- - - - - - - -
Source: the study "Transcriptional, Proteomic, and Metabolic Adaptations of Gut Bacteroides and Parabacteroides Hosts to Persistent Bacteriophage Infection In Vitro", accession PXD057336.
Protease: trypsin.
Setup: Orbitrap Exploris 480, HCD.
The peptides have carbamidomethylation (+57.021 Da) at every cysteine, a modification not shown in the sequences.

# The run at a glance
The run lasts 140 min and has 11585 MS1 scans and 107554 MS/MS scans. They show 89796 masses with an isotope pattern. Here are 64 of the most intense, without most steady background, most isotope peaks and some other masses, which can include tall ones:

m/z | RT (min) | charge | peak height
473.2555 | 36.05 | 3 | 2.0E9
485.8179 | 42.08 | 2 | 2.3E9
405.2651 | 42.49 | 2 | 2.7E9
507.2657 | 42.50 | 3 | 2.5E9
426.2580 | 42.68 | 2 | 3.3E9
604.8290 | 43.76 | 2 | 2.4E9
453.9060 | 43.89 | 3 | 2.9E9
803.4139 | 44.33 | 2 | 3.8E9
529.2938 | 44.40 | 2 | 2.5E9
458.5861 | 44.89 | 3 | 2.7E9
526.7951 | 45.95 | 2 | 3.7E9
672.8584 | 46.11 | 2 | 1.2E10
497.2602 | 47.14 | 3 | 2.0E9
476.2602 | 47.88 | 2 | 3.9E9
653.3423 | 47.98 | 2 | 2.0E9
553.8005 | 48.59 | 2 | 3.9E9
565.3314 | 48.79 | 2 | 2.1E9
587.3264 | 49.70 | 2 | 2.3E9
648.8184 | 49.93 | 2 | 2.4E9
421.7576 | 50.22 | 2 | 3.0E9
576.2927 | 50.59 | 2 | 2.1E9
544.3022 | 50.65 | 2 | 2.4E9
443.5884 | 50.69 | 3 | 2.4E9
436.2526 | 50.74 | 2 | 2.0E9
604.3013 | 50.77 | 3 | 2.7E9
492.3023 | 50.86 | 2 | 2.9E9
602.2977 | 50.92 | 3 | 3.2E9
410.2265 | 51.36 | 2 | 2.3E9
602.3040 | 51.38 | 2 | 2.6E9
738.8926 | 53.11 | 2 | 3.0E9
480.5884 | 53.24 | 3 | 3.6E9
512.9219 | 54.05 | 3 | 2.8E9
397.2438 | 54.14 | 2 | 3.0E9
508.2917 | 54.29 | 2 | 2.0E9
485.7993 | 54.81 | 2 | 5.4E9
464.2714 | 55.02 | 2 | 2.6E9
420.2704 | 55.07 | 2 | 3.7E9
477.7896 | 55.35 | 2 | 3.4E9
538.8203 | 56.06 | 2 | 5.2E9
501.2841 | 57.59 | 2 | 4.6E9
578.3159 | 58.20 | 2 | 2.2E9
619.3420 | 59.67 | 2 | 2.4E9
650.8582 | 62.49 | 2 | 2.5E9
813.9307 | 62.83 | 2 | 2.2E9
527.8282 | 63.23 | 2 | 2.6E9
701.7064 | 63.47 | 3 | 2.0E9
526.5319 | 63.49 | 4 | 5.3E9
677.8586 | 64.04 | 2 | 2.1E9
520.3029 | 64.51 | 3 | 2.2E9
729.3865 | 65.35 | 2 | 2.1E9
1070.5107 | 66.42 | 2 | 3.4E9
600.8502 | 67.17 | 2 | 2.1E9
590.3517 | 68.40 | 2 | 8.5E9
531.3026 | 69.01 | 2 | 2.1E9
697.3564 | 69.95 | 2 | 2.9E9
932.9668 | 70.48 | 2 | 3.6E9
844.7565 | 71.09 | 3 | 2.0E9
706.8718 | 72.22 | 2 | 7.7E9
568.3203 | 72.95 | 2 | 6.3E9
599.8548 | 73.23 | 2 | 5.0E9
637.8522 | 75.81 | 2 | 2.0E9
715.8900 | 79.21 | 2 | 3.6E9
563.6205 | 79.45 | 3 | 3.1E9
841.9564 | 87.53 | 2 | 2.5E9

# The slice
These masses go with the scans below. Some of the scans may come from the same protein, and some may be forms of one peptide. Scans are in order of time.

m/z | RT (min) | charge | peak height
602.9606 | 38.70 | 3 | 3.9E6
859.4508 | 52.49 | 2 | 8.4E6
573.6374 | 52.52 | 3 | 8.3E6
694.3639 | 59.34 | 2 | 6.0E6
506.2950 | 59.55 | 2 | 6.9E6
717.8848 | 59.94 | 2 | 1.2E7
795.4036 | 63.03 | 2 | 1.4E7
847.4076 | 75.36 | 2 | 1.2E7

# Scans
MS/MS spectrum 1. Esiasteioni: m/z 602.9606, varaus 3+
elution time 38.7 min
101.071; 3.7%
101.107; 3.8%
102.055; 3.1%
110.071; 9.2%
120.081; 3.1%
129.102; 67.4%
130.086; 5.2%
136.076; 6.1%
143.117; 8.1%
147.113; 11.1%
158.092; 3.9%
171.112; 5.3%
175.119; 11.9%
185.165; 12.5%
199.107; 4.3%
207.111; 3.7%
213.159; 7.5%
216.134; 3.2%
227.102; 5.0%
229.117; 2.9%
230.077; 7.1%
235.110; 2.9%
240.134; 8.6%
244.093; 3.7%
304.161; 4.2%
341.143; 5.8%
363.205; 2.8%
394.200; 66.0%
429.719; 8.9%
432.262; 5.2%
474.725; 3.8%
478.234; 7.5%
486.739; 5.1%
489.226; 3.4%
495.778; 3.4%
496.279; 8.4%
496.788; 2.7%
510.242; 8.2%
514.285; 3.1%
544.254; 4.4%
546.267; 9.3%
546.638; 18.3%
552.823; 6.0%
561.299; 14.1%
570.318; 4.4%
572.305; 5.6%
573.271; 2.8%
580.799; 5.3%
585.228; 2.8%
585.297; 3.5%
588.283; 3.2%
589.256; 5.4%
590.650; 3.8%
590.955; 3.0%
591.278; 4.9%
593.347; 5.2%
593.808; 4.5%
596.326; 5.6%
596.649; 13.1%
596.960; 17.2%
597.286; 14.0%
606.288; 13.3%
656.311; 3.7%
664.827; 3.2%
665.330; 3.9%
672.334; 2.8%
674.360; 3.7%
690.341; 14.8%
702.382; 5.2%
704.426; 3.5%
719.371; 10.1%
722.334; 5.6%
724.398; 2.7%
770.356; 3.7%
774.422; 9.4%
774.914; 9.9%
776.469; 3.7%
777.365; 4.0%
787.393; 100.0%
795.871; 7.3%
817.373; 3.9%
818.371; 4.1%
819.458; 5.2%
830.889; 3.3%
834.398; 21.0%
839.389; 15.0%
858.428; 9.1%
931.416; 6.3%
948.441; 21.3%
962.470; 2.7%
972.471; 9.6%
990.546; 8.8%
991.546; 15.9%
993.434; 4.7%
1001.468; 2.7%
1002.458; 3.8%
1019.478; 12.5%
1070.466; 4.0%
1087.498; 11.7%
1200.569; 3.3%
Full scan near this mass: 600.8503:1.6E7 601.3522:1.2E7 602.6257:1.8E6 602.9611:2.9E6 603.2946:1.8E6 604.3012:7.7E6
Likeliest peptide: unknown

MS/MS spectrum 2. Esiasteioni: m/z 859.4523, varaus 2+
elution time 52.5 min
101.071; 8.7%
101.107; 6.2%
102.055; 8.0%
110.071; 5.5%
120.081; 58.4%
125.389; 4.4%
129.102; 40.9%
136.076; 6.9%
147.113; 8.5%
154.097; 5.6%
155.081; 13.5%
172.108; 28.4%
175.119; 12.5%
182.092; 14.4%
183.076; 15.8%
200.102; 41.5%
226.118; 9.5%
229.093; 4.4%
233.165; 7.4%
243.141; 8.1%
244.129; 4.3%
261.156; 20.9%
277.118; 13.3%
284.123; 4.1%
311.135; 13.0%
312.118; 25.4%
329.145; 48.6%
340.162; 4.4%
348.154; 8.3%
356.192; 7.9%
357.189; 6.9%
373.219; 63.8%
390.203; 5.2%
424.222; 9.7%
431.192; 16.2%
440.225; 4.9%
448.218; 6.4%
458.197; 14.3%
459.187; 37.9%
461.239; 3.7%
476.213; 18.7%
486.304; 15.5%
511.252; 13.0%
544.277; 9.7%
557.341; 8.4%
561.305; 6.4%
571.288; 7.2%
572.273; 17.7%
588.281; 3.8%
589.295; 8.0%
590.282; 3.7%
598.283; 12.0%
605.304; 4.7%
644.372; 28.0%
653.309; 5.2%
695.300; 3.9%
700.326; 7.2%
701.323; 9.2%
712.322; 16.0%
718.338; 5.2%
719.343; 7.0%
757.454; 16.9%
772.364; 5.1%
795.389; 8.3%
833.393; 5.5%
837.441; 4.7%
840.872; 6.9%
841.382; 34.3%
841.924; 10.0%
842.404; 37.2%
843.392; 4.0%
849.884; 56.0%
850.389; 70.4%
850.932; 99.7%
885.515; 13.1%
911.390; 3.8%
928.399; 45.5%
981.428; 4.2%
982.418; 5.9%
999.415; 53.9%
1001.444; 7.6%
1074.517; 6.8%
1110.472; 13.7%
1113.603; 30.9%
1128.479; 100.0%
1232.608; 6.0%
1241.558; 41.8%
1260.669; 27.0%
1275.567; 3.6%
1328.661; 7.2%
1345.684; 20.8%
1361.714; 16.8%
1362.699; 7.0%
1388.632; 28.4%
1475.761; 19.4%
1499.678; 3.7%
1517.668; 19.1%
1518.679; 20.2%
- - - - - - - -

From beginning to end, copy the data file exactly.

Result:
Source: the study "Transcriptional, Proteomic, and Metabolic Adaptations of Gut Bacteroides and Parabacteroides Hosts to Persistent Bacteriophage Infection In Vitro", accession PXD057336.
Protease: trypsin.
Setup: Orbitrap Exploris 480, HCD.
The peptides have carbamidomethylation (+57.021 Da) at every cysteine, a modification not shown in the sequences.

# The run at a glance
The run lasts 140 min and has 11585 MS1 scans and 107554 MS/MS scans. They show 89796 masses with an isotope pattern. Here are 64 of the most intense, without most steady background, most isotope peaks and some other masses, which can include tall ones:

m/z | RT (min) | charge | peak height
473.2555 | 36.05 | 3 | 2.0E9
485.8179 | 42.08 | 2 | 2.3E9
405.2651 | 42.49 | 2 | 2.7E9
507.2657 | 42.50 | 3 | 2.5E9
426.2580 | 42.68 | 2 | 3.3E9
604.8290 | 43.76 | 2 | 2.4E9
453.9060 | 43.89 | 3 | 2.9E9
803.4139 | 44.33 | 2 | 3.8E9
529.2938 | 44.40 | 2 | 2.5E9
458.5861 | 44.89 | 3 | 2.7E9
526.7951 | 45.95 | 2 | 3.7E9
672.8584 | 46.11 | 2 | 1.2E10
497.2602 | 47.14 | 3 | 2.0E9
476.2602 | 47.88 | 2 | 3.9E9
653.3423 | 47.98 | 2 | 2.0E9
553.8005 | 48.59 | 2 | 3.9E9
565.3314 | 48.79 | 2 | 2.1E9
587.3264 | 49.70 | 2 | 2.3E9
648.8184 | 49.93 | 2 | 2.4E9
421.7576 | 50.22 | 2 | 3.0E9
576.2927 | 50.59 | 2 | 2.1E9
544.3022 | 50.65 | 2 | 2.4E9
443.5884 | 50.69 | 3 | 2.4E9
436.2526 | 50.74 | 2 | 2.0E9
604.3013 | 50.77 | 3 | 2.7E9
492.3023 | 50.86 | 2 | 2.9E9
602.2977 | 50.92 | 3 | 3.2E9
410.2265 | 51.36 | 2 | 2.3E9
602.3040 | 51.38 | 2 | 2.6E9
738.8926 | 53.11 | 2 | 3.0E9
480.5884 | 53.24 | 3 | 3.6E9
512.9219 | 54.05 | 3 | 2.8E9
397.2438 | 54.14 | 2 | 3.0E9
508.2917 | 54.29 | 2 | 2.0E9
485.7993 | 54.81 | 2 | 5.4E9
464.2714 | 55.02 | 2 | 2.6E9
420.2704 | 55.07 | 2 | 3.7E9
477.7896 | 55.35 | 2 | 3.4E9
538.8203 | 56.06 | 2 | 5.2E9
501.2841 | 57.59 | 2 | 4.6E9
578.3159 | 58.20 | 2 | 2.2E9
619.3420 | 59.67 | 2 | 2.4E9
650.8582 | 62.49 | 2 | 2.5E9
813.9307 | 62.83 | 2 | 2.2E9
527.8282 | 63.23 | 2 | 2.6E9
701.7064 | 63.47 | 3 | 2.0E9
526.5319 | 63.49 | 4 | 5.3E9
677.8586 | 64.04 | 2 | 2.1E9
520.3029 | 64.51 | 3 | 2.2E9
729.3865 | 65.35 | 2 | 2.1E9
1070.5107 | 66.42 | 2 | 3.4E9
600.8502 | 67.17 | 2 | 2.1E9
590.3517 | 68.40 | 2 | 8.5E9
531.3026 | 69.01 | 2 | 2.1E9
697.3564 | 69.95 | 2 | 2.9E9
932.9668 | 70.48 | 2 | 3.6E9
844.7565 | 71.09 | 3 | 2.0E9
706.8718 | 72.22 | 2 | 7.7E9
568.3203 | 72.95 | 2 | 6.3E9
599.8548 | 73.23 | 2 | 5.0E9
637.8522 | 75.81 | 2 | 2.0E9
715.8900 | 79.21 | 2 | 3.6E9
563.6205 | 79.45 | 3 | 3.1E9
841.9564 | 87.53 | 2 | 2.5E9

# The slice
These masses go with the scans below. Some of the scans may come from the same protein, and some may be forms of one peptide. Scans are in order of time.

m/z | RT (min) | charge | peak height
602.9606 | 38.70 | 3 | 3.9E6
859.4508 | 52.49 | 2 | 8.4E6
573.6374 | 52.52 | 3 | 8.3E6
694.3639 | 59.34 | 2 | 6.0E6
506.2950 | 59.55 | 2 | 6.9E6
717.8848 | 59.94 | 2 | 1.2E7
795.4036 | 63.03 | 2 | 1.4E7
847.4076 | 75.36 | 2 | 1.2E7

# Scans
MS/MS spectrum 1. Esiasteioni: m/z 602.9606, varaus 3+
elution time 38.7 min
101.071; 3.7%
101.107; 3.8%
102.055; 3.1%
110.071; 9.2%
120.081; 3.1%
129.102; 67.4%
130.086; 5.2%
136.076; 6.1%
143.117; 8.1%
147.113; 11.1%
158.092; 3.9%
171.112; 5.3%
175.119; 11.9%
185.165; 12.5%
199.107; 4.3%
207.111; 3.7%
213.159; 7.5%
216.134; 3.2%
227.102; 5.0%
229.117; 2.9%
230.077; 7.1%
235.110; 2.9%
240.134; 8.6%
244.093; 3.7%
304.161; 4.2%
341.143; 5.8%
363.205; 2.8%
394.200; 66.0%
429.719; 8.9%
432.262; 5.2%
474.725; 3.8%
478.234; 7.5%
486.739; 5.1%
489.226; 3.4%
495.778; 3.4%
496.279; 8.4%
496.788; 2.7%
510.242; 8.2%
514.285; 3.1%
544.254; 4.4%
546.267; 9.3%
546.638; 18.3%
552.823; 6.0%
561.299; 14.1%
570.318; 4.4%
572.305; 5.6%
573.271; 2.8%
580.799; 5.3%
585.228; 2.8%
585.297; 3.5%
588.283; 3.2%
589.256; 5.4%
590.650; 3.8%
590.955; 3.0%
591.278; 4.9%
593.347; 5.2%
593.808; 4.5%
596.326; 5.6%
596.649; 13.1%
596.960; 17.2%
597.286; 14.0%
606.288; 13.3%
656.311; 3.7%
664.827; 3.2%
665.330; 3.9%
672.334; 2.8%
674.360; 3.7%
690.341; 14.8%
702.382; 5.2%
704.426; 3.5%
719.371; 10.1%
722.334; 5.6%
724.398; 2.7%
770.356; 3.7%
774.422; 9.4%
774.914; 9.9%
776.469; 3.7%
777.365; 4.0%
787.393; 100.0%
795.871; 7.3%
817.373; 3.9%
818.371; 4.1%
819.458; 5.2%
830.889; 3.3%
834.398; 21.0%
839.389; 15.0%
858.428; 9.1%
931.416; 6.3%
948.441; 21.3%
962.470; 2.7%
972.471; 9.6%
990.546; 8.8%
991.546; 15.9%
993.434; 4.7%
1001.468; 2.7%
1002.458; 3.8%
1019.478; 12.5%
1070.466; 4.0%
1087.498; 11.7%
1200.569; 3.3%
Full scan near this mass: 600.8503:1.6E7 601.3522:1.2E7 602.6257:1.8E6 602.9611:2.9E6 603.2946:1.8E6 604.3012:7.7E6
Likeliest peptide: unknown

MS/MS spectrum 2. Esiasteioni: m/z 859.4523, varaus 2+
elution time 52.5 min
101.071; 8.7%
101.107; 6.2%
102.055; 8.0%
110.071; 5.5%
120.081; 58.4%
125.389; 4.4%
129.102; 40.9%
136.076; 6.9%
147.113; 8.5%
154.097; 5.6%
155.081; 13.5%
172.108; 28.4%
175.119; 12.5%
182.092; 14.4%
183.076; 15.8%
200.102; 41.5%
226.118; 9.5%
229.093; 4.4%
233.165; 7.4%
243.141; 8.1%
244.129; 4.3%
261.156; 20.9%
277.118; 13.3%
284.123; 4.1%
311.135; 13.0%
312.118; 25.4%
329.145; 48.6%
340.162; 4.4%
348.154; 8.3%
356.192; 7.9%
357.189; 6.9%
373.219; 63.8%
390.203; 5.2%
424.222; 9.7%
431.192; 16.2%
440.225; 4.9%
448.218; 6.4%
458.197; 14.3%
459.187; 37.9%
461.239; 3.7%
476.213; 18.7%
486.304; 15.5%
511.252; 13.0%
544.277; 9.7%
557.341; 8.4%
561.305; 6.4%
571.288; 7.2%
572.273; 17.7%
588.281; 3.8%
589.295; 8.0%
590.282; 3.7%
598.283; 12.0%
605.304; 4.7%
644.372; 28.0%
653.309; 5.2%
695.300; 3.9%
700.326; 7.2%
701.323; 9.2%
712.322; 16.0%
718.338; 5.2%
719.343; 7.0%
757.454; 16.9%
772.364; 5.1%
795.389; 8.3%
833.393; 5.5%
837.441; 4.7%
840.872; 6.9%
841.382; 34.3%
841.924; 10.0%
842.404; 37.2%
843.392; 4.0%
849.884; 56.0%
850.389; 70.4%
850.932; 99.7%
885.515; 13.1%
911.390; 3.8%
928.399; 45.5%
981.428; 4.2%
982.418; 5.9%
999.415; 53.9%
1001.444; 7.6%
1074.517; 6.8%
1110.472; 13.7%
1113.603; 30.9%
1128.479; 100.0%
1232.608; 6.0%
1241.558; 41.8%
1260.669; 27.0%
1275.567; 3.6%
1328.661; 7.2%
1345.684; 20.8%
1361.714; 16.8%
1362.699; 7.0%
1388.632; 28.4%
1475.761; 19.4%
1499.678; 3.7%
1517.668; 19.1%
1518.679; 20.2%